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How I Came to Accept My Asexuality

Regardless of how you identify, you are worthy of love and happiness.

by Casey Clark
March 25, 2021 | Love
Young woman embraces a big red heart with mindfulness and love. Smiling female character sits in lotus pose with closed eyes and enjoys her freedom and life. Asexuality Rewire
Credit: Mary Long // Adobe

After spending four years at a private high school for girls, I realized I was not like everyone else. 

There wasn't a day that went by when I didn't overhear a conversation about sex. Up to that point, I'd rarely talked about sex aside from those awkward conversations in sex ed class, but this was different. 

The intensity with which my peers talked about this "life-changing" act was something I could not fathom. I did not understand the appeal and, frankly, I didn't care. 

It wasn't long until my parents noticed that I did not have the same desires as my friends. Not that they were expecting me to have sex as a teenager, but the fact that I didn't talk about "hot boys" the way my friends and my sister did concerned them. 

What is asexuality?

As most people do, I turned to Google for answers. After browsing through dozens of websites, I came across asexuality. I'd never heard of the term before, but this sounded exactly like what I was experiencing.

The definition that resonated with me the most was the following: "Asexual people ... may have little interest in having sex, even though most desire emotionally intimate relationships." 

It was like I had finally hit the jackpot — I wasn't alone. After learning about asexuality, I immediately felt a sense of relief that other people had the same feelings regarding sex and physical intimacy.

Difficulty in the dating scene

While I accepted my asexuality, I think the larger fear came with finding a partner who was either asexual or would be willing to have that hard, yet important, conversation about sex that many relationships rely so heavily upon. 

As I predicted, when I entered the singles scene as a 20-year-old, nobody was interested in dating someone who didn't want sex.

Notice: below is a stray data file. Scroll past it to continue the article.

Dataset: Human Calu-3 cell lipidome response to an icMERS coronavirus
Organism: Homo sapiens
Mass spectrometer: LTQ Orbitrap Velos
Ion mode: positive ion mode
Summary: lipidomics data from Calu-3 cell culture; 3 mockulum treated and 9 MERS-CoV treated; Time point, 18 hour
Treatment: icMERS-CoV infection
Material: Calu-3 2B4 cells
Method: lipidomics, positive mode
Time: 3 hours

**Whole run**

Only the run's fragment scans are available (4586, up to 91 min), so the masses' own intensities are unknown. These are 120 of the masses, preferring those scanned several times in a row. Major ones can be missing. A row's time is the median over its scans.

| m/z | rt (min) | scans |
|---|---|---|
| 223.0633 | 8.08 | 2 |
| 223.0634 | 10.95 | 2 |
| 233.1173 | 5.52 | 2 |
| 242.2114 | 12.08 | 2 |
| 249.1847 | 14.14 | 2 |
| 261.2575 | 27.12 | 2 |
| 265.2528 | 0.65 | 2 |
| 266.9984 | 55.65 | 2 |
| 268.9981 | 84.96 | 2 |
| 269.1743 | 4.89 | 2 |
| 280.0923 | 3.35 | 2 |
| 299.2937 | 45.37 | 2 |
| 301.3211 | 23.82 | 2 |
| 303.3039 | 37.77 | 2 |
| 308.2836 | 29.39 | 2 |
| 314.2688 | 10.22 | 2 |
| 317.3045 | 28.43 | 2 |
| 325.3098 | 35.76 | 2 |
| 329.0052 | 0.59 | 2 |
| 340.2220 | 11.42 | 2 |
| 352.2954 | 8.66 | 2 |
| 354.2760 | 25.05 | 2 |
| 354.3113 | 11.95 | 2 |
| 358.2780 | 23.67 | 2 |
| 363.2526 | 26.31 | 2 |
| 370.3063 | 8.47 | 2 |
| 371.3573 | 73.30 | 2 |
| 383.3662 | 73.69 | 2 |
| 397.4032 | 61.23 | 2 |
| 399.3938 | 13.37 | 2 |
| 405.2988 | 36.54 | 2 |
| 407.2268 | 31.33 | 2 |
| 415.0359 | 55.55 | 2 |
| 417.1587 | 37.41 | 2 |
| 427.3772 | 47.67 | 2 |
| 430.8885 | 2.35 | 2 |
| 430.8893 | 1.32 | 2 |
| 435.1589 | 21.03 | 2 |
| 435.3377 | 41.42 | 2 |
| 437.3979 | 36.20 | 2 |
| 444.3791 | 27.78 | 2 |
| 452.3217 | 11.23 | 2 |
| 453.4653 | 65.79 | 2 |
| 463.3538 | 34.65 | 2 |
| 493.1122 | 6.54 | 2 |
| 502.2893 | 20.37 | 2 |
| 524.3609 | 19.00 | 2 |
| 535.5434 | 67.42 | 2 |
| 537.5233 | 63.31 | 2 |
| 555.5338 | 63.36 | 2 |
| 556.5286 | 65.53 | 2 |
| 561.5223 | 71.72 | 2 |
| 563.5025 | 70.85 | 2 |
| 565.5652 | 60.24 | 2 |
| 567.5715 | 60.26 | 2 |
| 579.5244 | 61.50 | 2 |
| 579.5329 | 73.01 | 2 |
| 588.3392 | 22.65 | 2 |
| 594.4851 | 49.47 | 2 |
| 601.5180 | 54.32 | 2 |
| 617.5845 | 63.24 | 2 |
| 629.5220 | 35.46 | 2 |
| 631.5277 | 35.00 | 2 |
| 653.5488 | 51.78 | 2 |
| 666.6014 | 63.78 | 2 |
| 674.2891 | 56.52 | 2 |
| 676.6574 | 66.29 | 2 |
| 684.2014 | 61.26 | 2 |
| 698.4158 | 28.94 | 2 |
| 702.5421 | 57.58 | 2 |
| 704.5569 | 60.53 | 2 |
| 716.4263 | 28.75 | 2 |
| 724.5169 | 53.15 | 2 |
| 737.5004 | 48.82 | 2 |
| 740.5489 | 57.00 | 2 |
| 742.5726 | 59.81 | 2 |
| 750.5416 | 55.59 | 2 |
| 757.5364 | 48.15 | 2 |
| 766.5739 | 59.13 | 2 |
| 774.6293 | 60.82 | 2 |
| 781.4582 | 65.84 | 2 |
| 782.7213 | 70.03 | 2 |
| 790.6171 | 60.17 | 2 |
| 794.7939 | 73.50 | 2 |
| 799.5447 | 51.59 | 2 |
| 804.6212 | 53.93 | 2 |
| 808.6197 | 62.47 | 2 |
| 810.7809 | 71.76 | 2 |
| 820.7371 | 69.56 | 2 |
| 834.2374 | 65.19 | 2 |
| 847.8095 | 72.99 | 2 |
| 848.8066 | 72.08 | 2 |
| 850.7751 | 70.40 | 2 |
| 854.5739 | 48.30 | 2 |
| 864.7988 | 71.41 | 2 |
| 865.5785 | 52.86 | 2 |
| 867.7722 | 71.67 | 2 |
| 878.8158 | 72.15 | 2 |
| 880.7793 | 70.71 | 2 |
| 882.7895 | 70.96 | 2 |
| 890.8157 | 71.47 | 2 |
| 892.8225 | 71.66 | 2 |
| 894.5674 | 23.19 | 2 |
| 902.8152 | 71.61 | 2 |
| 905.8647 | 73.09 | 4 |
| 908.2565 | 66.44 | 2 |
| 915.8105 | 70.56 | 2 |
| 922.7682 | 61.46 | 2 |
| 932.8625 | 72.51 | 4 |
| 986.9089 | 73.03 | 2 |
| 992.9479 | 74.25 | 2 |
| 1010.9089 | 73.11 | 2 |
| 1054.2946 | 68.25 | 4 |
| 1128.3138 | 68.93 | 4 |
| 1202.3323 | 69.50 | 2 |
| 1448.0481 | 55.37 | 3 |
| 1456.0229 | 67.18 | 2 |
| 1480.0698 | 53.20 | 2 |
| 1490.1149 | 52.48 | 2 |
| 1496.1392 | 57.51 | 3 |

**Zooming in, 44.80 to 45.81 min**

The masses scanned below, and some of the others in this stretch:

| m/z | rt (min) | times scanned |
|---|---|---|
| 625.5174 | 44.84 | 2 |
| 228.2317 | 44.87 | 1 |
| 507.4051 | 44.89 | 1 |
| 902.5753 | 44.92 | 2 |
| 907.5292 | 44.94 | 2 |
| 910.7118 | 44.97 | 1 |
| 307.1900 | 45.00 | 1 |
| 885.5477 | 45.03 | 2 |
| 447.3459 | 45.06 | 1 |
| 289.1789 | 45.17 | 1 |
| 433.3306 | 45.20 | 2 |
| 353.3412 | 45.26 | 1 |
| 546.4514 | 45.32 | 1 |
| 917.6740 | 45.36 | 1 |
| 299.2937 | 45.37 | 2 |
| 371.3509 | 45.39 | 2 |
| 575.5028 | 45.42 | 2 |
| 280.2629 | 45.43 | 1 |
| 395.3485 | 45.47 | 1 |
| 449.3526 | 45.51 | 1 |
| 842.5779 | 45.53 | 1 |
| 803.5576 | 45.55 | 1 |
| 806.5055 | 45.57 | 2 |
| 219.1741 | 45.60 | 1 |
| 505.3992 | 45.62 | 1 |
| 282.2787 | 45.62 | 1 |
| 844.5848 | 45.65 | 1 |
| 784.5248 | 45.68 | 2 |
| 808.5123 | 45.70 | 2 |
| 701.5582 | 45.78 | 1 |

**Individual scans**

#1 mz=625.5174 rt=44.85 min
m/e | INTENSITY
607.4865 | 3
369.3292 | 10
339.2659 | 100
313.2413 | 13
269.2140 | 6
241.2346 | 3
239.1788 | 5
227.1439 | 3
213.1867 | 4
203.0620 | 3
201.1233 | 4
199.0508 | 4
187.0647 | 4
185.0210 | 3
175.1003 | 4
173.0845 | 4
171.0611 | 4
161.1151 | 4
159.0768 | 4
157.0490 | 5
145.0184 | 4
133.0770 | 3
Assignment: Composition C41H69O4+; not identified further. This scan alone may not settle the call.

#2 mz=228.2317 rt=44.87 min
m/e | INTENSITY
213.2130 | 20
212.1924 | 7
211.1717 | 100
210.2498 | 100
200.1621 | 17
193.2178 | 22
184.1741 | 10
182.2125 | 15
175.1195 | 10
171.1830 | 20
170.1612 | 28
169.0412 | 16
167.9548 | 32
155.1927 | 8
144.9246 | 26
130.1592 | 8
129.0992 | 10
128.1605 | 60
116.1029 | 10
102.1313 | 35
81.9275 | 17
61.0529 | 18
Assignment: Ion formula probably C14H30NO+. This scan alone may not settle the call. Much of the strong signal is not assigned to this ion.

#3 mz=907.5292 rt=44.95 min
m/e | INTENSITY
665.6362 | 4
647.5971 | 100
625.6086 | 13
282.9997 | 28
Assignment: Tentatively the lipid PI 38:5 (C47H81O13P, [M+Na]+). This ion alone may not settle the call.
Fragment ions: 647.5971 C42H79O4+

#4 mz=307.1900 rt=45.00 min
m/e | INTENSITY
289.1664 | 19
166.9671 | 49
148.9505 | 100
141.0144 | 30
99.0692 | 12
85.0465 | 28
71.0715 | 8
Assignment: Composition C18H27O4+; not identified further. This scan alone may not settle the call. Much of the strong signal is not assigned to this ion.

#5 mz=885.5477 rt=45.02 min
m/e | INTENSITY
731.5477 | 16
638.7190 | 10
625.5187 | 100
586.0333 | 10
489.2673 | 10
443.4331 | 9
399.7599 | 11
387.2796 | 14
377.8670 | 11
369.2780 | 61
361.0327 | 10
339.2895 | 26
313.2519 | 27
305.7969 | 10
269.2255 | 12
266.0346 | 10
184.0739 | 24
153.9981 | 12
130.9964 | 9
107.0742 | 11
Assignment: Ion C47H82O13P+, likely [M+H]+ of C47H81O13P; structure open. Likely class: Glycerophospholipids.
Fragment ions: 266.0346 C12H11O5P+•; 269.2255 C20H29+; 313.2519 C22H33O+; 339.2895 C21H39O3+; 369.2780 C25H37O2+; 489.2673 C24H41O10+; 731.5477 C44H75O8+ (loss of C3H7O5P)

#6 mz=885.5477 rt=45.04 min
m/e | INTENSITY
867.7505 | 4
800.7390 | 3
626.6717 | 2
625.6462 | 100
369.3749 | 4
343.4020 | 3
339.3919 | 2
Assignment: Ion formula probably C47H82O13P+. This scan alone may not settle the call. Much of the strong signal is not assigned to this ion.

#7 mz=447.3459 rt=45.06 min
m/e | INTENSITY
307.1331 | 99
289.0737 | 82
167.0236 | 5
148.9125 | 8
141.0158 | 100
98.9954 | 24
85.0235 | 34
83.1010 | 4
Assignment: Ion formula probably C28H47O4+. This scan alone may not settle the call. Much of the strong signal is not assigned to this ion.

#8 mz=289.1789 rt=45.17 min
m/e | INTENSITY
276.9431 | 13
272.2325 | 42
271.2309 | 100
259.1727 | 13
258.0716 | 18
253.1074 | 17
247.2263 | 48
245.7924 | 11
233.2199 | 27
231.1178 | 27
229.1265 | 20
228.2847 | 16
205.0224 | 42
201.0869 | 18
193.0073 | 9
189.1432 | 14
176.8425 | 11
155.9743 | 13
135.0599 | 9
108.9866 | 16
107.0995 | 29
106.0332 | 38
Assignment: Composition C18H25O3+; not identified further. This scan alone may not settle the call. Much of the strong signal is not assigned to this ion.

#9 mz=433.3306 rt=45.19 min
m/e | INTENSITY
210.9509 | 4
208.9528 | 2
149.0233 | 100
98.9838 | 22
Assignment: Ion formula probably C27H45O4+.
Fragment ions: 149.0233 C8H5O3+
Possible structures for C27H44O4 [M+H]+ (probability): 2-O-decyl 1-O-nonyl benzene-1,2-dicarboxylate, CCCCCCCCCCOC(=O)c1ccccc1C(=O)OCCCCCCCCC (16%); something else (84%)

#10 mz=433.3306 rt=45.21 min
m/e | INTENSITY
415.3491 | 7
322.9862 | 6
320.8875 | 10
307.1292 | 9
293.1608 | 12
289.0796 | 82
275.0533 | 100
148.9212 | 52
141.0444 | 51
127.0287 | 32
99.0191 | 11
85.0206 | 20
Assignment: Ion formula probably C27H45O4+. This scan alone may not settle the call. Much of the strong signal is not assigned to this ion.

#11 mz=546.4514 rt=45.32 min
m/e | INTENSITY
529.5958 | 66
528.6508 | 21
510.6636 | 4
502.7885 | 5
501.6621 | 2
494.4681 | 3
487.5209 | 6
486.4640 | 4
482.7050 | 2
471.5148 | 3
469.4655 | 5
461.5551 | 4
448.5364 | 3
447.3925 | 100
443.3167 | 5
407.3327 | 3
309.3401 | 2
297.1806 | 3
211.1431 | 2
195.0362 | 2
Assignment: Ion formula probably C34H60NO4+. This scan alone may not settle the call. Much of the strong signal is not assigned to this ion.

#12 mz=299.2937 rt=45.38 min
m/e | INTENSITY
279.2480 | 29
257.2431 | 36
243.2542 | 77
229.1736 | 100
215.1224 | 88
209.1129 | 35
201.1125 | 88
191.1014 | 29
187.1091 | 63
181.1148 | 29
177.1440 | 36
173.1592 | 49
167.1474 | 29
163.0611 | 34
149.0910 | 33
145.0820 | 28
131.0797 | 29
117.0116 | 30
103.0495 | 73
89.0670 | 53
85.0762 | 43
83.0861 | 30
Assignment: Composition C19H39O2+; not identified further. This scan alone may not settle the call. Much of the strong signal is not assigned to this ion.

I knew this was going to be a long road — not because I wasn't comfortable with my sexuality, but because other people were uneducated about it. As with most foreign ideas, people can be scared of what they don't know. 

I made it my mission to educate people about asexuality by "coming out" and being a voice for my underrepresented community members who deserve to find relationships and lead happy lives. 

When I went on dating apps, I would quickly disclose that I was asexual and if that was a problem, I would rather be transparent and let the other person know upfront.

Many did not know what asexuality was or questioned if it was even real. After explaining how I was more interested in emotional connection than physical intimacy, it clicked for some, while others were not satisfied. 

"I'll change your mind" was a common line used by many individuals on online dating apps.

Embracing my asexuality

While it was disheartening to face frequent rejection, I knew my story was far from over. After talking about this with my therapist, she told me something that shifted my perspective.

"You will find someone who appreciates you for all that you are," she said. "Regardless of your sexuality, there are people out there who will be open to your honesty, compassion, generosity and kindness." 

Illustration of a woman looking at herself in a mirror and smiling, asexuality, Rewire
Instead of viewing my relationship preferences and standards as a burden, I started to view them as unique.  |  Credit: Iracosma // Adobe

It was these words that gave me the courage to continue living authentically as an asexual woman. To help me become more comfortable, I made the conscious effort to distinguish my sexual orientation from my romantic orientation. 

The ability to make this distinction gave me a sense of clarity and peace that I had something going for me in terms of a relationship, even if it wasn't physical.

Many asexual individuals, like myself, crave emotional connection and romance. While I don't like to be very physical, I am definitely interested in holding hands, cuddling and going on dates. 

Instead of viewing my relationship preferences and standards as a burden, I started to view them as unique. There is only one version of myself, and whoever I decide to spend my time with is lucky to have me along for the ride. 

Living authentically 

While the journey to accepting my asexuality was not easy, it was definitely worth it, because if you don't accept yourself, you can't expect anyone else to. Once I gave myself permission to be my authentic self and be open about my orientation and identity, my life changed. 

Fast forward to October of 2020, when I met my wonderful girlfriend. She was beyond willing to understand where I was coming from and we were able to have a conversation about our needs and wants in a relationship. 

Luckily, she was similar to me in that being physical wasn't at the top of her list of priorities in a relationship. Now, what was once my biggest insecurity is embraced by someone other than myself. 

Regardless of how you identify, you are worthy of love and happiness — and that is something I had to learn the hard way. 

However, if it weren't for my struggles, I wouldn't be the person I am today or be in the lovely relationship I'm in. If I can help one person feel less alone in their sexuality, that is all I want because that would have helped me tremendously as a young queer person.

Casey Clark
Casey Clark is a freelance writer from NYC who specializes in beauty and lifestyle. Her work has been featured in Women's Health, Allure and SELF.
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